It is not so easy to capture the attention of trainees, in face-to-face or online training, especially after years of traumatic training where they have been served a top-down, even condescending academic speech. Tools to support the facilitation of face-to-face training and / or distance training exist. But they don’t do everything! Here are some best practices to make sure you run training sessions in the best way!

Prepare well in advance

  • Remember to write down first names and last names of the participants.

  • Make a summary of the planned activities.
  • Prepare a session reminder email (specifying the location or methods of login, times and instructions), and carefully reread the information that will be presented.
  • Test your equipment beforehand (PC, projection equipment, etc.).
  • Mentally prepare for the animation (reread your script aloud, place your breath, articulate and pay attention to pronunciation of difficult words…).
  • Login at least 10 minutes before the beginning of the session.

Individualise welcoming

Greet each learner when they arrive and personalise your welcome.

For example: Hello and welcome… The training will start at… In the meantime, I invite you to… See you later!

Check the technical aspects

At start-up, make sure that you are heard correctly, that everyone sees you and any projected or shared screen.

If everyone uses computer equipment, make sure everything works for everyone.

Pay attention to your behavior

Adopt a smiling and caring attitude. Address your trainees by looking them in the eye. Use a calm flow and simple words. You have little time to create a positive feeling: the first impression is important!

Introduce issues and objectives

It is important to set the framework at the beginning: duration of training, chronology of events, learning objectives … This allows learners to be involved and reassured.

Take the temperature

It is interesting to begin by taking the pulse, to know the mood of your trainees and their motivations in relation to this training, this will allow you to adapt your approach, to reformulate your speech and to pace the training according to the identified expectations.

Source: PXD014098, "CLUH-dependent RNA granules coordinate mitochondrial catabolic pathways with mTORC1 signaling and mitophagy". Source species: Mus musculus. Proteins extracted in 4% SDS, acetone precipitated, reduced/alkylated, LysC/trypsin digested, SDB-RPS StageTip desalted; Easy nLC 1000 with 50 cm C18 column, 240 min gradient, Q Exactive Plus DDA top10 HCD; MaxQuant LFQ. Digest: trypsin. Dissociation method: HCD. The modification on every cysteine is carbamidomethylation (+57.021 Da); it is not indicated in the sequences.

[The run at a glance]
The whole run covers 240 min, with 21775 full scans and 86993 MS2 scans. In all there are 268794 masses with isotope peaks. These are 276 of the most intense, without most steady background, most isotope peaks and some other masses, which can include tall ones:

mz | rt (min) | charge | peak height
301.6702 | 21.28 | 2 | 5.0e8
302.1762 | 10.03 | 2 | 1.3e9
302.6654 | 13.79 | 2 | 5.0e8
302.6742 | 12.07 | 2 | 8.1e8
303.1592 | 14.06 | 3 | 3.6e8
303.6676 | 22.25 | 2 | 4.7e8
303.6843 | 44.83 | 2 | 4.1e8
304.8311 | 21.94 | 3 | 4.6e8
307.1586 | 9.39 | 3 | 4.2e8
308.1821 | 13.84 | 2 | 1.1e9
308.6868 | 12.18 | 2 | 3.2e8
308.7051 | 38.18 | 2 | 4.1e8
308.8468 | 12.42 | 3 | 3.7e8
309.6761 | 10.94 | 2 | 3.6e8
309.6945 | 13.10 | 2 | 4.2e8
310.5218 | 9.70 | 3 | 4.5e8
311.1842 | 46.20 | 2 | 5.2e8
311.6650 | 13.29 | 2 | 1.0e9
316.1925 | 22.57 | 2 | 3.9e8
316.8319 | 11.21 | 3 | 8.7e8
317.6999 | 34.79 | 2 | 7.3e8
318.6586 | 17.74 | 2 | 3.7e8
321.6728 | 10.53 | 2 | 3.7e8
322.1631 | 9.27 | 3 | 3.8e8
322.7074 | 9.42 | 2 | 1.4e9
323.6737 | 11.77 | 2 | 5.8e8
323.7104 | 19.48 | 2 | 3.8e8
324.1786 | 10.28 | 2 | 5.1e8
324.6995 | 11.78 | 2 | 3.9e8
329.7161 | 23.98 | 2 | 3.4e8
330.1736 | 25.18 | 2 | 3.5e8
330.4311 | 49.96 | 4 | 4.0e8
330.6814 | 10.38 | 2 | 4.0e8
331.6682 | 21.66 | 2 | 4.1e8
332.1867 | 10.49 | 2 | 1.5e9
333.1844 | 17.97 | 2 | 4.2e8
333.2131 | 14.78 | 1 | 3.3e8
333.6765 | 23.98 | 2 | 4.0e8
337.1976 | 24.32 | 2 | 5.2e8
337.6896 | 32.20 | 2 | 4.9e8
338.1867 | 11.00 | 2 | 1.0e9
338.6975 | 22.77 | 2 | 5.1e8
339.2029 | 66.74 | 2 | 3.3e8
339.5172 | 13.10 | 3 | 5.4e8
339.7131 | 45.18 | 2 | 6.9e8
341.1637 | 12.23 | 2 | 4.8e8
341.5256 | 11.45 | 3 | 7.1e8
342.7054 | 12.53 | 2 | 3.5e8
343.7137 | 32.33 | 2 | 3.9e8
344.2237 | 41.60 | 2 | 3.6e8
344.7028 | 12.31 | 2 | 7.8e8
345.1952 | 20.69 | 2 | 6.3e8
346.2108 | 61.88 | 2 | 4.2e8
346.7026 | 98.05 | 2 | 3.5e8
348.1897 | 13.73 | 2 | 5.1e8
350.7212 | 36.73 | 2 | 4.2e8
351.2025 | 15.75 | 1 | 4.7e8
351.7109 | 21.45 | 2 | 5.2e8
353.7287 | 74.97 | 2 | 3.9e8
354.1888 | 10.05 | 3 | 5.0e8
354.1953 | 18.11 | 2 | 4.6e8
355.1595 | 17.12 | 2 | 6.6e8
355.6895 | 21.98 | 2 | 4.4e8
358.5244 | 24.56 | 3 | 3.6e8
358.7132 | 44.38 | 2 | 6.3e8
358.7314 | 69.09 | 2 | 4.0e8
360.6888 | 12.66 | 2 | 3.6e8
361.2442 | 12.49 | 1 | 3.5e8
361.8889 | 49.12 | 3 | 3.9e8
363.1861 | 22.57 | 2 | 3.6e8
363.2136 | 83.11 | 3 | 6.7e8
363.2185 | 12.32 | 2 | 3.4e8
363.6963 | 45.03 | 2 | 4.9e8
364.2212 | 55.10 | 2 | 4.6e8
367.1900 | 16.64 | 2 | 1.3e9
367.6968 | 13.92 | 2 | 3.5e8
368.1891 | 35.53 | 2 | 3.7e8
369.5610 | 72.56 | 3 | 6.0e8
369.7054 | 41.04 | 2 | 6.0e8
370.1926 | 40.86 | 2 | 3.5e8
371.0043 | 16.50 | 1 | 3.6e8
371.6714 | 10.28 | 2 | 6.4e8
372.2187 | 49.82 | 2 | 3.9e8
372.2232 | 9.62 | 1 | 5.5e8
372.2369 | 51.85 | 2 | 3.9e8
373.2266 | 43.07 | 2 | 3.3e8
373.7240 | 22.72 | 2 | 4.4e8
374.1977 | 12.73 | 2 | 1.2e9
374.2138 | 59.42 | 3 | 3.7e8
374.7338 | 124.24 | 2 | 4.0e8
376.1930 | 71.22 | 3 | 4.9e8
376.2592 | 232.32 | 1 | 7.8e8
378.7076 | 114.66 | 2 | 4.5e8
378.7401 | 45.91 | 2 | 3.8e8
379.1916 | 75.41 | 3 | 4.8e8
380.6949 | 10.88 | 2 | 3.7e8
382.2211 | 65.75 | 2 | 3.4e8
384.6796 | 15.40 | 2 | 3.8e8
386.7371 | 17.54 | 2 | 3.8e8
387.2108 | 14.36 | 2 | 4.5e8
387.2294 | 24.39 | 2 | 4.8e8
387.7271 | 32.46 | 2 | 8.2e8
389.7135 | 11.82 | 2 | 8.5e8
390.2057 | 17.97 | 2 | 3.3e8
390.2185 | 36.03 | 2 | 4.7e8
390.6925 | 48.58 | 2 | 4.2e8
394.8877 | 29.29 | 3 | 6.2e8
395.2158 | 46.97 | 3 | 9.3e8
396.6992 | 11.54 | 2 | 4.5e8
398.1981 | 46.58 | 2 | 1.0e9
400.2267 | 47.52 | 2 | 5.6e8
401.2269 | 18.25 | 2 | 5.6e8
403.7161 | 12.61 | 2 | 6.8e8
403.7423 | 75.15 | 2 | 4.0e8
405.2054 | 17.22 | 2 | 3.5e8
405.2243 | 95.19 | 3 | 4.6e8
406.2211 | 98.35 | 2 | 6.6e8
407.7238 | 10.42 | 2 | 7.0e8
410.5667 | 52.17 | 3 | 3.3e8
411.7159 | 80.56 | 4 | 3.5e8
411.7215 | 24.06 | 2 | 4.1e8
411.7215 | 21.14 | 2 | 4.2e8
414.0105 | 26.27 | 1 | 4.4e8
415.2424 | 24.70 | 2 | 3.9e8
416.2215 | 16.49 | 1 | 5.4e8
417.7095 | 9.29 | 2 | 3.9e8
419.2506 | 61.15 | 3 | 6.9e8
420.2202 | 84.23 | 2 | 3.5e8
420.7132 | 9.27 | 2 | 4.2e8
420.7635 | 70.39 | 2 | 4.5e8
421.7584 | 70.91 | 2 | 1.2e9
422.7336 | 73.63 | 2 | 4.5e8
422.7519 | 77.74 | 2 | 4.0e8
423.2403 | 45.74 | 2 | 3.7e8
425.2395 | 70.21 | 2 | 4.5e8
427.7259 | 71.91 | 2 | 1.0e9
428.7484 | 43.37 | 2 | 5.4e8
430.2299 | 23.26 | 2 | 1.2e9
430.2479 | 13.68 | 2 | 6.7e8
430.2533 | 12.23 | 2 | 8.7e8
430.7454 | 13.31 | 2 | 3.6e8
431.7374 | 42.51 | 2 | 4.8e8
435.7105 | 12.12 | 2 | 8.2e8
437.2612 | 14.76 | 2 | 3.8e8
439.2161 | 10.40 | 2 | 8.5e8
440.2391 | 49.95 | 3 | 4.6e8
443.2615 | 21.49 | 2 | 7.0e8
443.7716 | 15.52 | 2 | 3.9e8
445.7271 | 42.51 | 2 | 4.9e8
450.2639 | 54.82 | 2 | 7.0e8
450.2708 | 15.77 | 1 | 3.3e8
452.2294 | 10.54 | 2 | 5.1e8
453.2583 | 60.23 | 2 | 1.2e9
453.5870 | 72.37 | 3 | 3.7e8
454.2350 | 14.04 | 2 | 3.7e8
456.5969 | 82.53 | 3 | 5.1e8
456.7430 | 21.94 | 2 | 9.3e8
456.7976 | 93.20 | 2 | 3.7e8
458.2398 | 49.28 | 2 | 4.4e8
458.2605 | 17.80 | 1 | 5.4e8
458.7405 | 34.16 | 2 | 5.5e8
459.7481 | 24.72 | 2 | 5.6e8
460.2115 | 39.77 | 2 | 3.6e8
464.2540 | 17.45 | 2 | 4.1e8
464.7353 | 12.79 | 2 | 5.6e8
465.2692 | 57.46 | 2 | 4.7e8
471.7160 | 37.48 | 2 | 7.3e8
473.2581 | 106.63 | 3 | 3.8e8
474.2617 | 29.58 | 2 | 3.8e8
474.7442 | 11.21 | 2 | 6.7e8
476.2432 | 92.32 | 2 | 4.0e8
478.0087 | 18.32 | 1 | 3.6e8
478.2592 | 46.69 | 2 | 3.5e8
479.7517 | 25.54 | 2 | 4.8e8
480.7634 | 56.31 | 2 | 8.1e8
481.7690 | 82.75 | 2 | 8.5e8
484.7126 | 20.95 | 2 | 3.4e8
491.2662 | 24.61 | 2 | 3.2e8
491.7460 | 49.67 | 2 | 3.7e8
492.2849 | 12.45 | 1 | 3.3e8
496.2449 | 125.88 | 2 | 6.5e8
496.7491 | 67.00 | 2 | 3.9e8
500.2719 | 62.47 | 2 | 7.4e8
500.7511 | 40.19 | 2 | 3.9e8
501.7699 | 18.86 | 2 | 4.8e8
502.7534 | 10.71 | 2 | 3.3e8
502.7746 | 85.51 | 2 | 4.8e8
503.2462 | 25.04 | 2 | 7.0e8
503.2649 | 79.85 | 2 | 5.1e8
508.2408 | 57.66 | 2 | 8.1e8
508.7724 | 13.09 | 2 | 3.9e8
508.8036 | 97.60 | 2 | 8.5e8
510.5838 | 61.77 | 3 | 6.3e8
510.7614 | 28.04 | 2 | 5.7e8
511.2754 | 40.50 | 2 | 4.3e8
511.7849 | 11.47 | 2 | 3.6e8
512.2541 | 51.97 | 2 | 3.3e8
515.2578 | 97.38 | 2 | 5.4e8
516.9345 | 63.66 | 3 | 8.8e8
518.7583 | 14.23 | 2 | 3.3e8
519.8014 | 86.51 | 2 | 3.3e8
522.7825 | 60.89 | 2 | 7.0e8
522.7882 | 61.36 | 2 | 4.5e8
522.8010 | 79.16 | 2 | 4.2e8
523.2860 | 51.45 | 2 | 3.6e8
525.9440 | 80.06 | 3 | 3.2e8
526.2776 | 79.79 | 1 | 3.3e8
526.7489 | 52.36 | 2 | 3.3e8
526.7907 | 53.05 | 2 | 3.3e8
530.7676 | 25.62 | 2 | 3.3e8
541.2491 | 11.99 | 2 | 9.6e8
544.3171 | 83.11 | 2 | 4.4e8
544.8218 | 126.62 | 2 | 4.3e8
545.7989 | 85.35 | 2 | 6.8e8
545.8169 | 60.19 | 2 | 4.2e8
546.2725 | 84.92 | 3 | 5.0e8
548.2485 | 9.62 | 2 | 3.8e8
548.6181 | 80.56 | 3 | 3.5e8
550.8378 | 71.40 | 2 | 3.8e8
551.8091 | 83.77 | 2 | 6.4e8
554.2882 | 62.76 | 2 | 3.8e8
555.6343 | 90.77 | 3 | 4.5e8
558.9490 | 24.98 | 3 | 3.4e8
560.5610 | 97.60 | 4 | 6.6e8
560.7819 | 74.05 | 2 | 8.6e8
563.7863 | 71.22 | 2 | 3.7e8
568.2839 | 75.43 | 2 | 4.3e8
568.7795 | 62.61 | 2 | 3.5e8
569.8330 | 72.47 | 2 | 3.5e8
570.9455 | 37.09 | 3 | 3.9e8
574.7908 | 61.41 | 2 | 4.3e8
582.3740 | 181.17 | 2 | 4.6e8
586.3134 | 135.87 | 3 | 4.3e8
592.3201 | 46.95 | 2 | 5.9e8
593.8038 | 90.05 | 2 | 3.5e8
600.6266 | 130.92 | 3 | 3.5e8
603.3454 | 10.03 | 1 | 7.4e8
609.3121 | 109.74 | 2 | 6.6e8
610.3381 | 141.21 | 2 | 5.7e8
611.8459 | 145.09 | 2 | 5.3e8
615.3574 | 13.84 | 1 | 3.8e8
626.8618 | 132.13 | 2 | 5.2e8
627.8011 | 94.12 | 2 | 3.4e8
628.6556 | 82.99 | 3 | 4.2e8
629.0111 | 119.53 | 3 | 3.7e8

Be concise and illustrative

Forget about long complete sentences: prefer to synthesise the information and design it in a way that is pleasant and easy to understand. A diagram is better than a long speech!

Engage your learners

Choose interactions with participants, by naming your interlocutors. Propose for example:

  • open questions,
  • fun activities (brainstorming, post-it notes, etc.),
  • ask for their opinions and needs on the content discussed,
  • invite them to suggest improvements…

Learners need to be active to avoid boredom and improve their learning process. For example, consider asking them questions to summarize what has been said before beginning a new chapter.

Take care of your learners

It is important to place the learner at the heart of her learning. She must be active. Do not hesitate to reassure her when she does not understand and to rephrase, involve and value her when she understands.

Promote communication

Some learners may be uncomfortable with communication (verbal, non-verbal or paraverbal), especially during distance learning. Do not hesitate to vary the teaching methods to allow them to express themselves (via an exercise, via a chat, via Post-it notes, etc.). Do not hesitate to give the floor to participants and to reformulate the information to ensure its acquisition.

To support you in facilitating your face-to-face or remote training: MOBITEACH is here! It is a simple, intuitive and fast tool that outperforms all other solutions on the market for face-to-face or remote online training.

The MOBITEACH solution is also very useful for supporting the training preparation phase (choice and orchestration of activities, resources to be made available to trainees, etc.). With its waiting room, MOBITEACH is very different from other solutions: our solution will easily manage the gradual arrival of participants and their entry into the training room.